Here's what one chronically ill woman wants you to know about the holidays.

It’s that time of year again.

There’s a lot I love about this season — the colorful light displays in my neighborhood; holiday music (well, most of it); and my own little traditions, like celebrating both Hanukkah and Christmas.

It’s also a hard time of year for me, and so I thought I’d write a holiday letter, but not the usual “here’s-what-I-did-this-year” kind. Instead, I’d like to share some of my thoughts about being chronically ill during the holidays.


This way, you’ll understand better what this season is like for me and, hopefully, all of us will have a better time.

I know this time of year is, at times, stressful for everyone.

Expectations can get out of hand, leading to disappointment, crankiness, and sometimes a bad case of the holiday blues. The odds are high that at some point, you’ll feel exhausted from having too much to do and too little time in which to do it.

I also know that some of you have memories that give rise to sadness during the holidays. I certainly do — memories that have nothing to do with the current state of my health.

This a mixed-bag time of year for many of us. I want you to know that I know I don’t have a monopoly on stress and frustration and sadness simply because I’m chronically ill. That said, I have some thoughts on my experience that I'd like to share.

1. I wish my health didn’t have to be an issue during the holidays.

It feels as if it should be a private matter, especially at a time of celebration. It can be uncomfortable — even embarrassing — to talk about my health.

Unfortunately, I don’t always have the luxury of staying silent. I have to share some of my needs and limitations with you or the holidays will be a disaster for me: I’ll burn out fast and not be able to keep company with anyone for the duration.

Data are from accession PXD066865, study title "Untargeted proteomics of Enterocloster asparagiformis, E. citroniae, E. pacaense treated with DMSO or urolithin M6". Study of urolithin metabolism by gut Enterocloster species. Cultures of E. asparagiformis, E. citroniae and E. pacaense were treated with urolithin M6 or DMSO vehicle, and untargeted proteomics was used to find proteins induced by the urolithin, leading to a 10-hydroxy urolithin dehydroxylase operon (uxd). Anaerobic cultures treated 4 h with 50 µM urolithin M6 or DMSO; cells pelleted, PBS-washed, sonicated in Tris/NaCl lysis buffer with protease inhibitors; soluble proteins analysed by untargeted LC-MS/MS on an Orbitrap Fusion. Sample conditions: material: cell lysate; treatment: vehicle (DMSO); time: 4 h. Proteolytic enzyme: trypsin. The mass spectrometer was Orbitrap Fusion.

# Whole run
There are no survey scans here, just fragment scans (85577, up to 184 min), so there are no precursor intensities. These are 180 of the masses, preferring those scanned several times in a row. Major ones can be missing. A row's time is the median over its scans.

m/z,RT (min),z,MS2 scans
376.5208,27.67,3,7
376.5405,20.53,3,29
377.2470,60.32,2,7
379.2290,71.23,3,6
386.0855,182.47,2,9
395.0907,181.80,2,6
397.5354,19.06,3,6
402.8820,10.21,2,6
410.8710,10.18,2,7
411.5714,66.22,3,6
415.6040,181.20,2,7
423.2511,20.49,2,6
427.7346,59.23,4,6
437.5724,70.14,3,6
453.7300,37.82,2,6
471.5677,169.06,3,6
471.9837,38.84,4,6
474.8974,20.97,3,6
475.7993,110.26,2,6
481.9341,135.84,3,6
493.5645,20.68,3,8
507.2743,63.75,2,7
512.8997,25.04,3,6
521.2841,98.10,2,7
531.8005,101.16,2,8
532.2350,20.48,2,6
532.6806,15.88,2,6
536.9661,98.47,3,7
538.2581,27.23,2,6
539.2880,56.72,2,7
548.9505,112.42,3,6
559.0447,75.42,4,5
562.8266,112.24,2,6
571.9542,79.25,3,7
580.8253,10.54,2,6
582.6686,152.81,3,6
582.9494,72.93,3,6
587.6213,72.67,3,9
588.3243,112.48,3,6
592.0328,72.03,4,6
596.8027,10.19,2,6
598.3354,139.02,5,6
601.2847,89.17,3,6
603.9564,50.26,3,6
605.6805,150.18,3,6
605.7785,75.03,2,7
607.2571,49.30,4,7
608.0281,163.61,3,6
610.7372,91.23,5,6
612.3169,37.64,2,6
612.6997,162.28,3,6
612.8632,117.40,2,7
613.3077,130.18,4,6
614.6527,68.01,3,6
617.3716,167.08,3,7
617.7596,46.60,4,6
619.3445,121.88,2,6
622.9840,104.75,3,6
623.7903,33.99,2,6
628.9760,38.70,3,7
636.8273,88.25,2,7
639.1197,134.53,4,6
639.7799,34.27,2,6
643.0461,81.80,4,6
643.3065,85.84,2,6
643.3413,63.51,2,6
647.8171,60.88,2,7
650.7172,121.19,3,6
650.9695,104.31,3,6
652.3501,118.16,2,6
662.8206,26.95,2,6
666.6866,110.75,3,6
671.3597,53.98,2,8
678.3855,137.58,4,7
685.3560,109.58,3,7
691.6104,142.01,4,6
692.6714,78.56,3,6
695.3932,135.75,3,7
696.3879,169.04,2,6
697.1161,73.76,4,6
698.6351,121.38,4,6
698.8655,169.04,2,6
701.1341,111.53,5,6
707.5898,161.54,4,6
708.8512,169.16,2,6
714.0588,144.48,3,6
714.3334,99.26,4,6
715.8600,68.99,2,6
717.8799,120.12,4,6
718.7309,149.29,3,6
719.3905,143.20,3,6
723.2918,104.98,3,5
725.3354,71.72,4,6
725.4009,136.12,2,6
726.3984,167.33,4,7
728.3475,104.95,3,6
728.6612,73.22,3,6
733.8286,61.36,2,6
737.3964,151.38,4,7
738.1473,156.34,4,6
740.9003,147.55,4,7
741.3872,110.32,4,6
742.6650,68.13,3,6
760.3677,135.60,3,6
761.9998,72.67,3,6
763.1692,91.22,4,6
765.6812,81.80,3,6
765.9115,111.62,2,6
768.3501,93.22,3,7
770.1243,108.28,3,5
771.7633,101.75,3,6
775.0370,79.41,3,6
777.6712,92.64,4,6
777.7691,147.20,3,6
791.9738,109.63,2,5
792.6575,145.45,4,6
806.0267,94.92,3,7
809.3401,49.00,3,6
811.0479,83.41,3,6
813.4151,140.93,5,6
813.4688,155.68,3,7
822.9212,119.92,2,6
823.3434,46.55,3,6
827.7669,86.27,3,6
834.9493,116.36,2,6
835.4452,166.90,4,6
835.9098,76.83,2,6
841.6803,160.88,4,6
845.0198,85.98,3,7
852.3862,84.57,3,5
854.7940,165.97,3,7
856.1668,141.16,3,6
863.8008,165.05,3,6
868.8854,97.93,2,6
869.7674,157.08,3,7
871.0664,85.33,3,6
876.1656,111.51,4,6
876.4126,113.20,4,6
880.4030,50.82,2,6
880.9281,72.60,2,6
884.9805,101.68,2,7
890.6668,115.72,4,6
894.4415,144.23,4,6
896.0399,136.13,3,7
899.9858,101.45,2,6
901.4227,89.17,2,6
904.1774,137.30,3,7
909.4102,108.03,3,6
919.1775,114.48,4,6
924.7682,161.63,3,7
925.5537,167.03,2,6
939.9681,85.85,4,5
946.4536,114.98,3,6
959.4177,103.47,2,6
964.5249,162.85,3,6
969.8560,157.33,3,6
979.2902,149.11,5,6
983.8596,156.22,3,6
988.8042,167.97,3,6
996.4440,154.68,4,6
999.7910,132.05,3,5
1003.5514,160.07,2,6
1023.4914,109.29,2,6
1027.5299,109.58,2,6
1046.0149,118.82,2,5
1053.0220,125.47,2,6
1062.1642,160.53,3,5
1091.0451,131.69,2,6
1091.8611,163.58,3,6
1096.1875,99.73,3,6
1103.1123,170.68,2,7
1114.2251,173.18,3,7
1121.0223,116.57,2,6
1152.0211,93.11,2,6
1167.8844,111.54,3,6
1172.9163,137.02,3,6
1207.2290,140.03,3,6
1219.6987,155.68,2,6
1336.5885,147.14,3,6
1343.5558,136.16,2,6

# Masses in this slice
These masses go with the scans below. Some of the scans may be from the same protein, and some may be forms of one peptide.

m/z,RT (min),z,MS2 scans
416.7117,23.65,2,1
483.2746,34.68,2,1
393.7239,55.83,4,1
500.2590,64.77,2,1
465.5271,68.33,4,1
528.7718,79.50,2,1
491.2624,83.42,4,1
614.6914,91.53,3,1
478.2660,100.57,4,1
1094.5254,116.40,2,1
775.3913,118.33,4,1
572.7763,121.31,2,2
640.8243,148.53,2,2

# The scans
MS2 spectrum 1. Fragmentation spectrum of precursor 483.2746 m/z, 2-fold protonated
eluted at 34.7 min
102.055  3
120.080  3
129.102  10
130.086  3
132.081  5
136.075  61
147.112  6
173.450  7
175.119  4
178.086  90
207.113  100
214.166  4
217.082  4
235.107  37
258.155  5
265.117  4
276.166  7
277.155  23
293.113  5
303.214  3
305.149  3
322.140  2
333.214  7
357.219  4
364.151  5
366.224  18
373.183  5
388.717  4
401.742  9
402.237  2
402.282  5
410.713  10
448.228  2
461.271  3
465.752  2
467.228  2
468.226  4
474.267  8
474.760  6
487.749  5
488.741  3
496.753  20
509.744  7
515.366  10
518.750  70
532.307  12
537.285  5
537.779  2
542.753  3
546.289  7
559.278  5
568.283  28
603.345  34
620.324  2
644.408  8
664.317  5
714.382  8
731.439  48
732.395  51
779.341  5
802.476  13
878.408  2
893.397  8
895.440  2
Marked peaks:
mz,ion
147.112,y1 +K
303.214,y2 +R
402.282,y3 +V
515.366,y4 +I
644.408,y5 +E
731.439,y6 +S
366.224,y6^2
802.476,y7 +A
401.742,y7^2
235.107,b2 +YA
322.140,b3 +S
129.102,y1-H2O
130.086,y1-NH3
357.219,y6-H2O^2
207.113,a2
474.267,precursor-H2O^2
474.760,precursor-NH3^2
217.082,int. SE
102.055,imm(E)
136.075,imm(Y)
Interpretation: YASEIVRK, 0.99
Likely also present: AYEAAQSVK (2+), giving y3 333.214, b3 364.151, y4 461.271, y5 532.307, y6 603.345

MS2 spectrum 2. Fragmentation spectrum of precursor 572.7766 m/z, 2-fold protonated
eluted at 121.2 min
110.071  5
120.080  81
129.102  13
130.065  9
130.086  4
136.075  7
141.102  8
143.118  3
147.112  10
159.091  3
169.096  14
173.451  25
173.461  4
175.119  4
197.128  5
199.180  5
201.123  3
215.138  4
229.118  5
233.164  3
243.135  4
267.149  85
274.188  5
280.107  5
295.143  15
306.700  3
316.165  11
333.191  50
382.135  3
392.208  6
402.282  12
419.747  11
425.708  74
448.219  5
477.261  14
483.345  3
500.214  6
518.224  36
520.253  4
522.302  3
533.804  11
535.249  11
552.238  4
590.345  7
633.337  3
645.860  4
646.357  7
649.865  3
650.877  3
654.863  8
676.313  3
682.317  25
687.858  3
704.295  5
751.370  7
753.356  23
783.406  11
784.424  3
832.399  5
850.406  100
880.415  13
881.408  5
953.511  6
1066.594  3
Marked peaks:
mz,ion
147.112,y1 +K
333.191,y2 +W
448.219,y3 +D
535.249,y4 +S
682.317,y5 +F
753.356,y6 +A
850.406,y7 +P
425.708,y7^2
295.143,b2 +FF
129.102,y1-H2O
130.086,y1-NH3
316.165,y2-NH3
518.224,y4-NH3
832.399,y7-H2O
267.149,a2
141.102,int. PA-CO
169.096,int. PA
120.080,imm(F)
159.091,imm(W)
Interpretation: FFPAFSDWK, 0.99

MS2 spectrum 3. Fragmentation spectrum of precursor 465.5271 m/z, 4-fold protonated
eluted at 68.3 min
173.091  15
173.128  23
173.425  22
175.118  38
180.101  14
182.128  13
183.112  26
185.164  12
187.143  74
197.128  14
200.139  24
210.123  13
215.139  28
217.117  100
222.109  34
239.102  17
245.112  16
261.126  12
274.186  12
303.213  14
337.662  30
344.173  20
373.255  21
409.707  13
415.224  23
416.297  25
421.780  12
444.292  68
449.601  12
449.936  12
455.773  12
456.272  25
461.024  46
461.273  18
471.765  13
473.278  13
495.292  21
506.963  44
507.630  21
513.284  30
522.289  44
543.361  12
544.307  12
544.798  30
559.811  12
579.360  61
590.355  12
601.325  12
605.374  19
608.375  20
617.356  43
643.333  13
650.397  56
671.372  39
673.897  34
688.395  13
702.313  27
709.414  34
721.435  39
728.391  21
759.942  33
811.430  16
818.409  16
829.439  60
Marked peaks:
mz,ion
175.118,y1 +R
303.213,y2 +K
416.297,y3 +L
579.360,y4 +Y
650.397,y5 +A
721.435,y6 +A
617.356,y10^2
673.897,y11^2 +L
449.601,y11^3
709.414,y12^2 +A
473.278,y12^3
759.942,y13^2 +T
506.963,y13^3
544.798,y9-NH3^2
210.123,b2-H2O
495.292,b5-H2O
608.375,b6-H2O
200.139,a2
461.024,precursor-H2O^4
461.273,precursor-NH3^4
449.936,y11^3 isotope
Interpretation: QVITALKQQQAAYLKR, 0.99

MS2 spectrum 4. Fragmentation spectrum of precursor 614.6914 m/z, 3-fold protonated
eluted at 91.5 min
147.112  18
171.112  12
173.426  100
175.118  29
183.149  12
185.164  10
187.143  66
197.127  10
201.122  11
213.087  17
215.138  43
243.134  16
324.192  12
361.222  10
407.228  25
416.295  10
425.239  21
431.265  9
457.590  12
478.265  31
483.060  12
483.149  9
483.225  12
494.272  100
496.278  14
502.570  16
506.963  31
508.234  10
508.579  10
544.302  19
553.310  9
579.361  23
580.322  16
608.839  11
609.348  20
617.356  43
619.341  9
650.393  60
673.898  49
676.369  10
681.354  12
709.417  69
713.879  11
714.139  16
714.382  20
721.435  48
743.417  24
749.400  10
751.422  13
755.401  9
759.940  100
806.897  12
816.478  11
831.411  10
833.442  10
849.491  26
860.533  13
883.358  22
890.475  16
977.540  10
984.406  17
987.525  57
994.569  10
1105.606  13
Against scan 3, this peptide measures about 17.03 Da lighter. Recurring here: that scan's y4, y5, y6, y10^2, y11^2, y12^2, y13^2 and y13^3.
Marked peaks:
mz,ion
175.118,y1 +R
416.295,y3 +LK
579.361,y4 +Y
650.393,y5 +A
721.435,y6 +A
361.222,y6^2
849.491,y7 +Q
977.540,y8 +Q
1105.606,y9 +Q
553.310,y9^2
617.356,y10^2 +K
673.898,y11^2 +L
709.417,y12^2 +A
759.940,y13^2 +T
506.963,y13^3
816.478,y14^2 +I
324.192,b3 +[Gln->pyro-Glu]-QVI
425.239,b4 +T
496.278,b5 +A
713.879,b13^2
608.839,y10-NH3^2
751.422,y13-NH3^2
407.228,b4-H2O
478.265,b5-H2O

2. Although I’m doing my best to enjoy our time together, I may be in physical pain or feeling quite sick.

Such is the nature of invisible pain and illness: What you see does not necessarily reflect how I’m feeling. Please don’t misinterpret why I might not be as animated or active as my appearance would indicate I should be. It lifts my spirits to try to look nice, so I’ll be doing my best to dress in the spirit of the holidays.

And if I suddenly disappear for a while, I hope you’ll understand that it’s out of necessity, not choice. I’m just resting.

3. This is a particularly hard time of year for me because it brings into focus just how limited my life has become.

Every year, I have to accept anew my inability to travel or even attend holiday parties that are nearby.

I also can’t shop the way I’d like to. I used to love wandering through small, locally-owned shops, waiting for just the right treasure to catch my eye. Part of the fun was unexpectedly running into friends and acquaintances I hadn’t seen for a long time.

Now, all my shopping is done online. I know that lots of people shop online these days, but now, it's my only option.

4. Though I can't do everything you'll be doing, I don't want you to cancel plans just because I can't participate.

You'll be going to holiday parties, maybe out to dinner and a movie or driving around at night to see the holiday lights, and I'm glad! I want you to have a great time this holiday season. I'll feel much better about the effect this chronic illness has had on our relationship if you don’t cancel plans just because I can’t come along.

So, please, do things that are fun! If you go out to dinner, you can always bring me take-out.

5. It feels incredibly good when you acknowledge that it's hard for me to be chronically ill.

I don’t need much of an acknowledgement of how difficult the holiday season can be for me — just a pat on the shoulder or a short comment, such as “I’m sorry; I know this must be tough for you.” It makes me feel understood, which is something everyone wants in life.